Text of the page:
The introduction of USB Type-C™ and USB Power Delivery (PD) will forever change the way we interact with our notebooks/tablets/smartphones and accessories A single cable provides both power and data, without any pre-disposition toward which end or device is the host or client. Power can be sourced from both ends or devices and power roles can dynamically change as conditions warrant. With USB PD 2.0 devices hitting the market, we immediately witnessed several uses cases pushing the bounds of what we thought possible.
Figure 1 shows a common configuration of host, hub and peripheral. The intent is to charge the host via the hub while powering both a hard drive and maintaining a lossless image on a monitor. But what happens when you remove the charger plug?
Figure 1: USB PD Host Powered by USB PD Hub
Well it depends, and that is the issue at hand. In many systems, the power role swap was not quick enough; the data and video connection failed for a brief moment as the USB PD host became the power source. Other systems entered an alternate mode (such as TI’s quick swap) upon the establishment of the original power roles, ensuring that a stable voltage was available even if the charger was removed from the USB PD hub.
Figure 2: USB PD Hub Powered by USB PD Host
Although designers found a way to solve this problem using USB PD 2.0, it was clear that a common methodology was necessary to provide interoperability and consistency among devices.
The new USB PD 3.0 specification introduces a solution to provide a more consistent user experience across the USB Type-C and USB Power Delivery ecosystem. The original source must recognize that power has been removed and initiate a power role swap. The original sink must apply power to the original source much faster than allowed during a normal PD voltage change. These two components allow the original source to maintain power during a power loss condition.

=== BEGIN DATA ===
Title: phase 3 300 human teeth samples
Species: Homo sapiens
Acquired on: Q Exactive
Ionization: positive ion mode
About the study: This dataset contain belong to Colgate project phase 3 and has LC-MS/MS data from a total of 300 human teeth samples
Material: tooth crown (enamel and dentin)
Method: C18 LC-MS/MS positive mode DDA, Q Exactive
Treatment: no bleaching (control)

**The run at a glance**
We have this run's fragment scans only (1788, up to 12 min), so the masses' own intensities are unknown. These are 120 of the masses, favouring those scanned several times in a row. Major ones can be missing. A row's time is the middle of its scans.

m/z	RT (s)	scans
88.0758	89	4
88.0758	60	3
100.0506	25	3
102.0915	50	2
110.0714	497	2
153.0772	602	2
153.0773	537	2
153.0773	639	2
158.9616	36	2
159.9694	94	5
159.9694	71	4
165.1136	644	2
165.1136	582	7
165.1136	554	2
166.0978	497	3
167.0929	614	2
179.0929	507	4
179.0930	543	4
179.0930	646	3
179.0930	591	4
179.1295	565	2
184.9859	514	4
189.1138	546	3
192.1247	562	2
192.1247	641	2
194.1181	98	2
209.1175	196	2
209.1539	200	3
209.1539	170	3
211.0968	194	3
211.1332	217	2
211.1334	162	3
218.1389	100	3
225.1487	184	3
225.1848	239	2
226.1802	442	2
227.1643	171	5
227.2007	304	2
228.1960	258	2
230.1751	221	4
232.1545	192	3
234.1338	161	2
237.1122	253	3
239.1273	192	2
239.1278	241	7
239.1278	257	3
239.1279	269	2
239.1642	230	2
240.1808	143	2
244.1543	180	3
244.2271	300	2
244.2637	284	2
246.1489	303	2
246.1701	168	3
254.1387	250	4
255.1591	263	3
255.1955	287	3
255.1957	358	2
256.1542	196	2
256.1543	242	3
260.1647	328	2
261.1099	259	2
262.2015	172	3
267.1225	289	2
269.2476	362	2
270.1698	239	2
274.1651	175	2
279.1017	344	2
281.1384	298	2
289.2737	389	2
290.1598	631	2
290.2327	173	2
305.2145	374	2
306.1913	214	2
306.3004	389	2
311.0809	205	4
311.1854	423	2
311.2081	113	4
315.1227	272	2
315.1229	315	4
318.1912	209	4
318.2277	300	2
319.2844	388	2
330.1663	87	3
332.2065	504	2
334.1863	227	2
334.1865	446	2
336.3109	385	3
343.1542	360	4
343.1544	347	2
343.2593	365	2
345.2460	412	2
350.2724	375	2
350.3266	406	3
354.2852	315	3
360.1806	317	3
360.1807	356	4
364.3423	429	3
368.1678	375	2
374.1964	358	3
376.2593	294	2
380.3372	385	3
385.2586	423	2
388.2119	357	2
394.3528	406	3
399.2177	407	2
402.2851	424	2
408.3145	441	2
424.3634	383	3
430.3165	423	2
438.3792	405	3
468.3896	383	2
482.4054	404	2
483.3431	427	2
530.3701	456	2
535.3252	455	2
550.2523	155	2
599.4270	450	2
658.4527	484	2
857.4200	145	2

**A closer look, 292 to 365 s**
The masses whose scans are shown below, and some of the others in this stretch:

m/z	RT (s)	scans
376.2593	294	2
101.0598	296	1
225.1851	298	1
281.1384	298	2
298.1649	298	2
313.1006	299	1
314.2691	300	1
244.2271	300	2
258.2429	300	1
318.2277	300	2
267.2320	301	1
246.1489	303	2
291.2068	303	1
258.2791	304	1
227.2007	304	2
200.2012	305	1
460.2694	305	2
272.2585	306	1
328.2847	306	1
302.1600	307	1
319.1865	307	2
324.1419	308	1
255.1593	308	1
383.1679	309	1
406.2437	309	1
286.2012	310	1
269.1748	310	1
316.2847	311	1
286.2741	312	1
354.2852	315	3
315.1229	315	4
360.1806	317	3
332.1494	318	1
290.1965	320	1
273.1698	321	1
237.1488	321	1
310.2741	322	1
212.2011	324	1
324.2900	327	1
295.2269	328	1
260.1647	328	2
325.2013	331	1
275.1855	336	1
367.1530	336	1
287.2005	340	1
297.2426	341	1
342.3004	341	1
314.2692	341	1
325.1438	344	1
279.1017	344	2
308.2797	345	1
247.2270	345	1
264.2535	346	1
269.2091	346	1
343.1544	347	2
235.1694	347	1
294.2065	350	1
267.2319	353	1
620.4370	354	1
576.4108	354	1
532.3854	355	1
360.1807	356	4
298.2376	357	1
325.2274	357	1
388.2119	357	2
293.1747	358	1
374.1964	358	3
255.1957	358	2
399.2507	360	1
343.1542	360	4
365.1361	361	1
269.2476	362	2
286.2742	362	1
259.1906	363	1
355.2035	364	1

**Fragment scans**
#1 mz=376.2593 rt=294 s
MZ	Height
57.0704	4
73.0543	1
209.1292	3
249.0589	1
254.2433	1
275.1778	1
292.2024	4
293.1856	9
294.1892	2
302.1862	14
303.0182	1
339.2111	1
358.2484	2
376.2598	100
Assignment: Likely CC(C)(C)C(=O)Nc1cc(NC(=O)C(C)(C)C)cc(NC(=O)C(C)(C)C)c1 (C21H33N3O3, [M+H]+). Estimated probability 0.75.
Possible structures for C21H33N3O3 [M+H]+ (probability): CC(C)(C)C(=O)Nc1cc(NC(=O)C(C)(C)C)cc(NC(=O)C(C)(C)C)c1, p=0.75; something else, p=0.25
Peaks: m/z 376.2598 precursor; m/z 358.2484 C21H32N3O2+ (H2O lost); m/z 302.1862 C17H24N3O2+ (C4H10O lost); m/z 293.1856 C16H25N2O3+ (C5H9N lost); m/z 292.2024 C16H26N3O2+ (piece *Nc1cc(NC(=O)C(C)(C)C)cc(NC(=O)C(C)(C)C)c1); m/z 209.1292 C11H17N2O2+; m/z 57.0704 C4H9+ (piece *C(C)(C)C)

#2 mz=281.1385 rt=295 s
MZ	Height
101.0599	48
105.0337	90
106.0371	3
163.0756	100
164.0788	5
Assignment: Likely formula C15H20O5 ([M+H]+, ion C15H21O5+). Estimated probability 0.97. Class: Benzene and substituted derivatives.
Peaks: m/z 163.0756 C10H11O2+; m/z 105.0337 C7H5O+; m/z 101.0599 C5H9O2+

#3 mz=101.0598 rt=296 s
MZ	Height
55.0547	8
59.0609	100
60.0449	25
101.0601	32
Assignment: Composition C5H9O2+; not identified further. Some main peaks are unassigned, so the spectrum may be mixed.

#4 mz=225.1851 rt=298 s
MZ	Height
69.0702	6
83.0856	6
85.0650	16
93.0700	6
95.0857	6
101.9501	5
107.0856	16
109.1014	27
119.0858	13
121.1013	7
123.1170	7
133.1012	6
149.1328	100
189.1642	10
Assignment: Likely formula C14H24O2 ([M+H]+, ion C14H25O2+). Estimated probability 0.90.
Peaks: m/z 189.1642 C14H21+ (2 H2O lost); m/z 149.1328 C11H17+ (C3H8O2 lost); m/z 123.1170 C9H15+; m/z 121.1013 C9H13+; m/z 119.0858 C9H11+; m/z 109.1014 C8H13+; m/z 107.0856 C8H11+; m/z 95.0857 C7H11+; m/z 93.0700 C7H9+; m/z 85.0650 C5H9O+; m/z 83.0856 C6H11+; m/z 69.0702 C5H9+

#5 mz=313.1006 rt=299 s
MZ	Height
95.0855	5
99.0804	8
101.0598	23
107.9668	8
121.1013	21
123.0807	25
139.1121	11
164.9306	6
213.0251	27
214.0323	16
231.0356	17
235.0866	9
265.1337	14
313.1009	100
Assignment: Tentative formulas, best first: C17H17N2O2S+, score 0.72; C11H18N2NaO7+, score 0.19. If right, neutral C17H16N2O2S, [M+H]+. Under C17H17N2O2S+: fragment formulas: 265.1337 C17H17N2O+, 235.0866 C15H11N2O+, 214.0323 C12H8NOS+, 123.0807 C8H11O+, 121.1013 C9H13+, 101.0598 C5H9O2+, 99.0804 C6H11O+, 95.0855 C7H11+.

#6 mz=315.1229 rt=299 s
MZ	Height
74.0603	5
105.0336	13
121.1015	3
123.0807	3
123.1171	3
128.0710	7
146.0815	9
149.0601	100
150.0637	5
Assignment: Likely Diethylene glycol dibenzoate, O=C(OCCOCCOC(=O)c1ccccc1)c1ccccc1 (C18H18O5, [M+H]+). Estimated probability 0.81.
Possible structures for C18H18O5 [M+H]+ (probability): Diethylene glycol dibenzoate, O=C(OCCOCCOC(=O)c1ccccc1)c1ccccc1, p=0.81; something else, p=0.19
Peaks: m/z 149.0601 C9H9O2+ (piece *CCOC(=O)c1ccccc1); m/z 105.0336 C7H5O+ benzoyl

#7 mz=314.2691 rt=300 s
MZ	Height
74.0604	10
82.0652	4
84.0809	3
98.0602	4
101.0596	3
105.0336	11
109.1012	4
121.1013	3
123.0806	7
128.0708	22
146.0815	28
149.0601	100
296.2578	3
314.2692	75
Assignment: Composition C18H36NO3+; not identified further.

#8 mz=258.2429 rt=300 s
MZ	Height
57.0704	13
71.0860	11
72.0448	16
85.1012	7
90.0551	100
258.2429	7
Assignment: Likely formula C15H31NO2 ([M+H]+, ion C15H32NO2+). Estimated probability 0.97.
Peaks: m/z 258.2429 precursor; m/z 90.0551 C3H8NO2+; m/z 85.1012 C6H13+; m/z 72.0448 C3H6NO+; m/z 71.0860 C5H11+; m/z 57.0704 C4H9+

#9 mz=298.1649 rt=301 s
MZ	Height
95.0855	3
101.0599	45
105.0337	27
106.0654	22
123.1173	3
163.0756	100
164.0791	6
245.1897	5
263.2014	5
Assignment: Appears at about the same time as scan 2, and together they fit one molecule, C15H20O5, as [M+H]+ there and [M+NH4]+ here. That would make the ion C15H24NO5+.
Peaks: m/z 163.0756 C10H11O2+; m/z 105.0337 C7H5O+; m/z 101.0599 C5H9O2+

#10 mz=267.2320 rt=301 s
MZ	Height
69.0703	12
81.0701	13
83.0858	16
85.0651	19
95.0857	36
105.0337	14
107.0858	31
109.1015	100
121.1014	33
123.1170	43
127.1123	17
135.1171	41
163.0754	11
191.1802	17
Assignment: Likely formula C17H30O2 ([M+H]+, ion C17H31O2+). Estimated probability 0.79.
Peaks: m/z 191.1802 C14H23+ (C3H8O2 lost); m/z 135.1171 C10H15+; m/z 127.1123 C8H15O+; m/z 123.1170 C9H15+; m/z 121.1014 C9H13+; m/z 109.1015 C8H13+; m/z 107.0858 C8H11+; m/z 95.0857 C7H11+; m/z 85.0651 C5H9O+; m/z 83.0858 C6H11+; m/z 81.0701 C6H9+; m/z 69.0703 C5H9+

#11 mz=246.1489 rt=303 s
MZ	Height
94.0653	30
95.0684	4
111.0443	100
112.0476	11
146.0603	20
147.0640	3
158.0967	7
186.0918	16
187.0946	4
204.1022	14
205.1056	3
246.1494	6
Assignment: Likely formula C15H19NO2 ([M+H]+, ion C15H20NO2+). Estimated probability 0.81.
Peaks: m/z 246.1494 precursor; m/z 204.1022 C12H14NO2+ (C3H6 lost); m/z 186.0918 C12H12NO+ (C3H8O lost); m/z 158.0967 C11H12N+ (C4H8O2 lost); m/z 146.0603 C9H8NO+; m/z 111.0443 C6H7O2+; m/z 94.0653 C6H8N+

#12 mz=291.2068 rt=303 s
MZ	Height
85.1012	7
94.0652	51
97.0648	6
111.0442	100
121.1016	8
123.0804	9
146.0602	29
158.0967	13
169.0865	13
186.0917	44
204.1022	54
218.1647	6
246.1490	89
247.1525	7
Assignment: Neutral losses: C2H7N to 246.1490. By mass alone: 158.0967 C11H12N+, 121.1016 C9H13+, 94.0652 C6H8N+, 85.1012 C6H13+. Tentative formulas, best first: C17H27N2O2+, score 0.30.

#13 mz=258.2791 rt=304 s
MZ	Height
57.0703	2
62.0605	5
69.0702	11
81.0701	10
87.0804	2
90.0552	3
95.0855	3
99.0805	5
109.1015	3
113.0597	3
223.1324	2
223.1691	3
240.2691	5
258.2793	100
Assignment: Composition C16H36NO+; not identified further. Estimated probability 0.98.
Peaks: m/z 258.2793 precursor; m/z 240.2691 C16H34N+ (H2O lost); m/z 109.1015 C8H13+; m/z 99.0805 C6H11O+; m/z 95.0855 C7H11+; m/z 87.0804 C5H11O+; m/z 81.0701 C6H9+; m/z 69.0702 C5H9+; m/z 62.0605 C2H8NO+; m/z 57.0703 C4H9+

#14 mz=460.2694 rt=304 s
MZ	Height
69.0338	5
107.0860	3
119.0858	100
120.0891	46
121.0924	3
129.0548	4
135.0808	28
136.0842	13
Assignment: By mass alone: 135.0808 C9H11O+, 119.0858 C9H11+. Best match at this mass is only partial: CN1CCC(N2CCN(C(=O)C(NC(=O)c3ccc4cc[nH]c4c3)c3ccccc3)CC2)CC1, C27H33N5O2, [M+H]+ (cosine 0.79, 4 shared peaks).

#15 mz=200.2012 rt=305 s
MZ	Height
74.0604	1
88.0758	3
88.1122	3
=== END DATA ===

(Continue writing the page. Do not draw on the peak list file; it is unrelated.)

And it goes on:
Fast role swap initiates when the source pulls the CC line below 490mV for 60-120µs. Figure 3 shows the signaling components integrated into the TPS65983B. As you can see, a low-resistance pulldown is available on each CC line. When the power has been removed, the TPS65983B internal controller will enable these pulldowns for the appropriate amount of time, signaling to consumers that a fast role swap is about to take place.
Figure 3: CC Fast Role Swap Signaling
After receipt of the fast role swap message, the host must act very quickly. It has less than 150µs to assume the source role and provide up to 5V at 3A. Under normal conditions and assuming the typical 30mV/µs, the turn-on time for a 5V supply is approximately 158µs. In order to meet the new specification, a much quicker and dynamic solution is required. Fortunately, the TPS65983B integrates both the source and sink power paths. It has the ability to dynamically change the switching time of the internal power FETs to meet the new timing requirements and can dynamically reconfigure the current-limit setting to handle the increased in-rush current caused by the quick turn-on time. Figure 4 below shows the VBUS handoff from the old source to the new source to maintain a constant supply on VBUS.
Figure 4: VBUS During Fast Role Swap
USB Type-C and USB PD can now provide the necessary framework to enable to complete the user experience. The TPS65983 not only provides the required USB PD 3.0 signaling, but also includes the power FETs and power-path control to complete the implementation of fast role swap. Proprietary or discrete implementations will no longer be required. With the TPS65983B switching it quick has never been easier.
TPS65983B internal controller will enable these pulldowns for the appropriate amount of time, signaling to consumers that a fast role swap is about to take place.
This is PD Host or PD HUB ?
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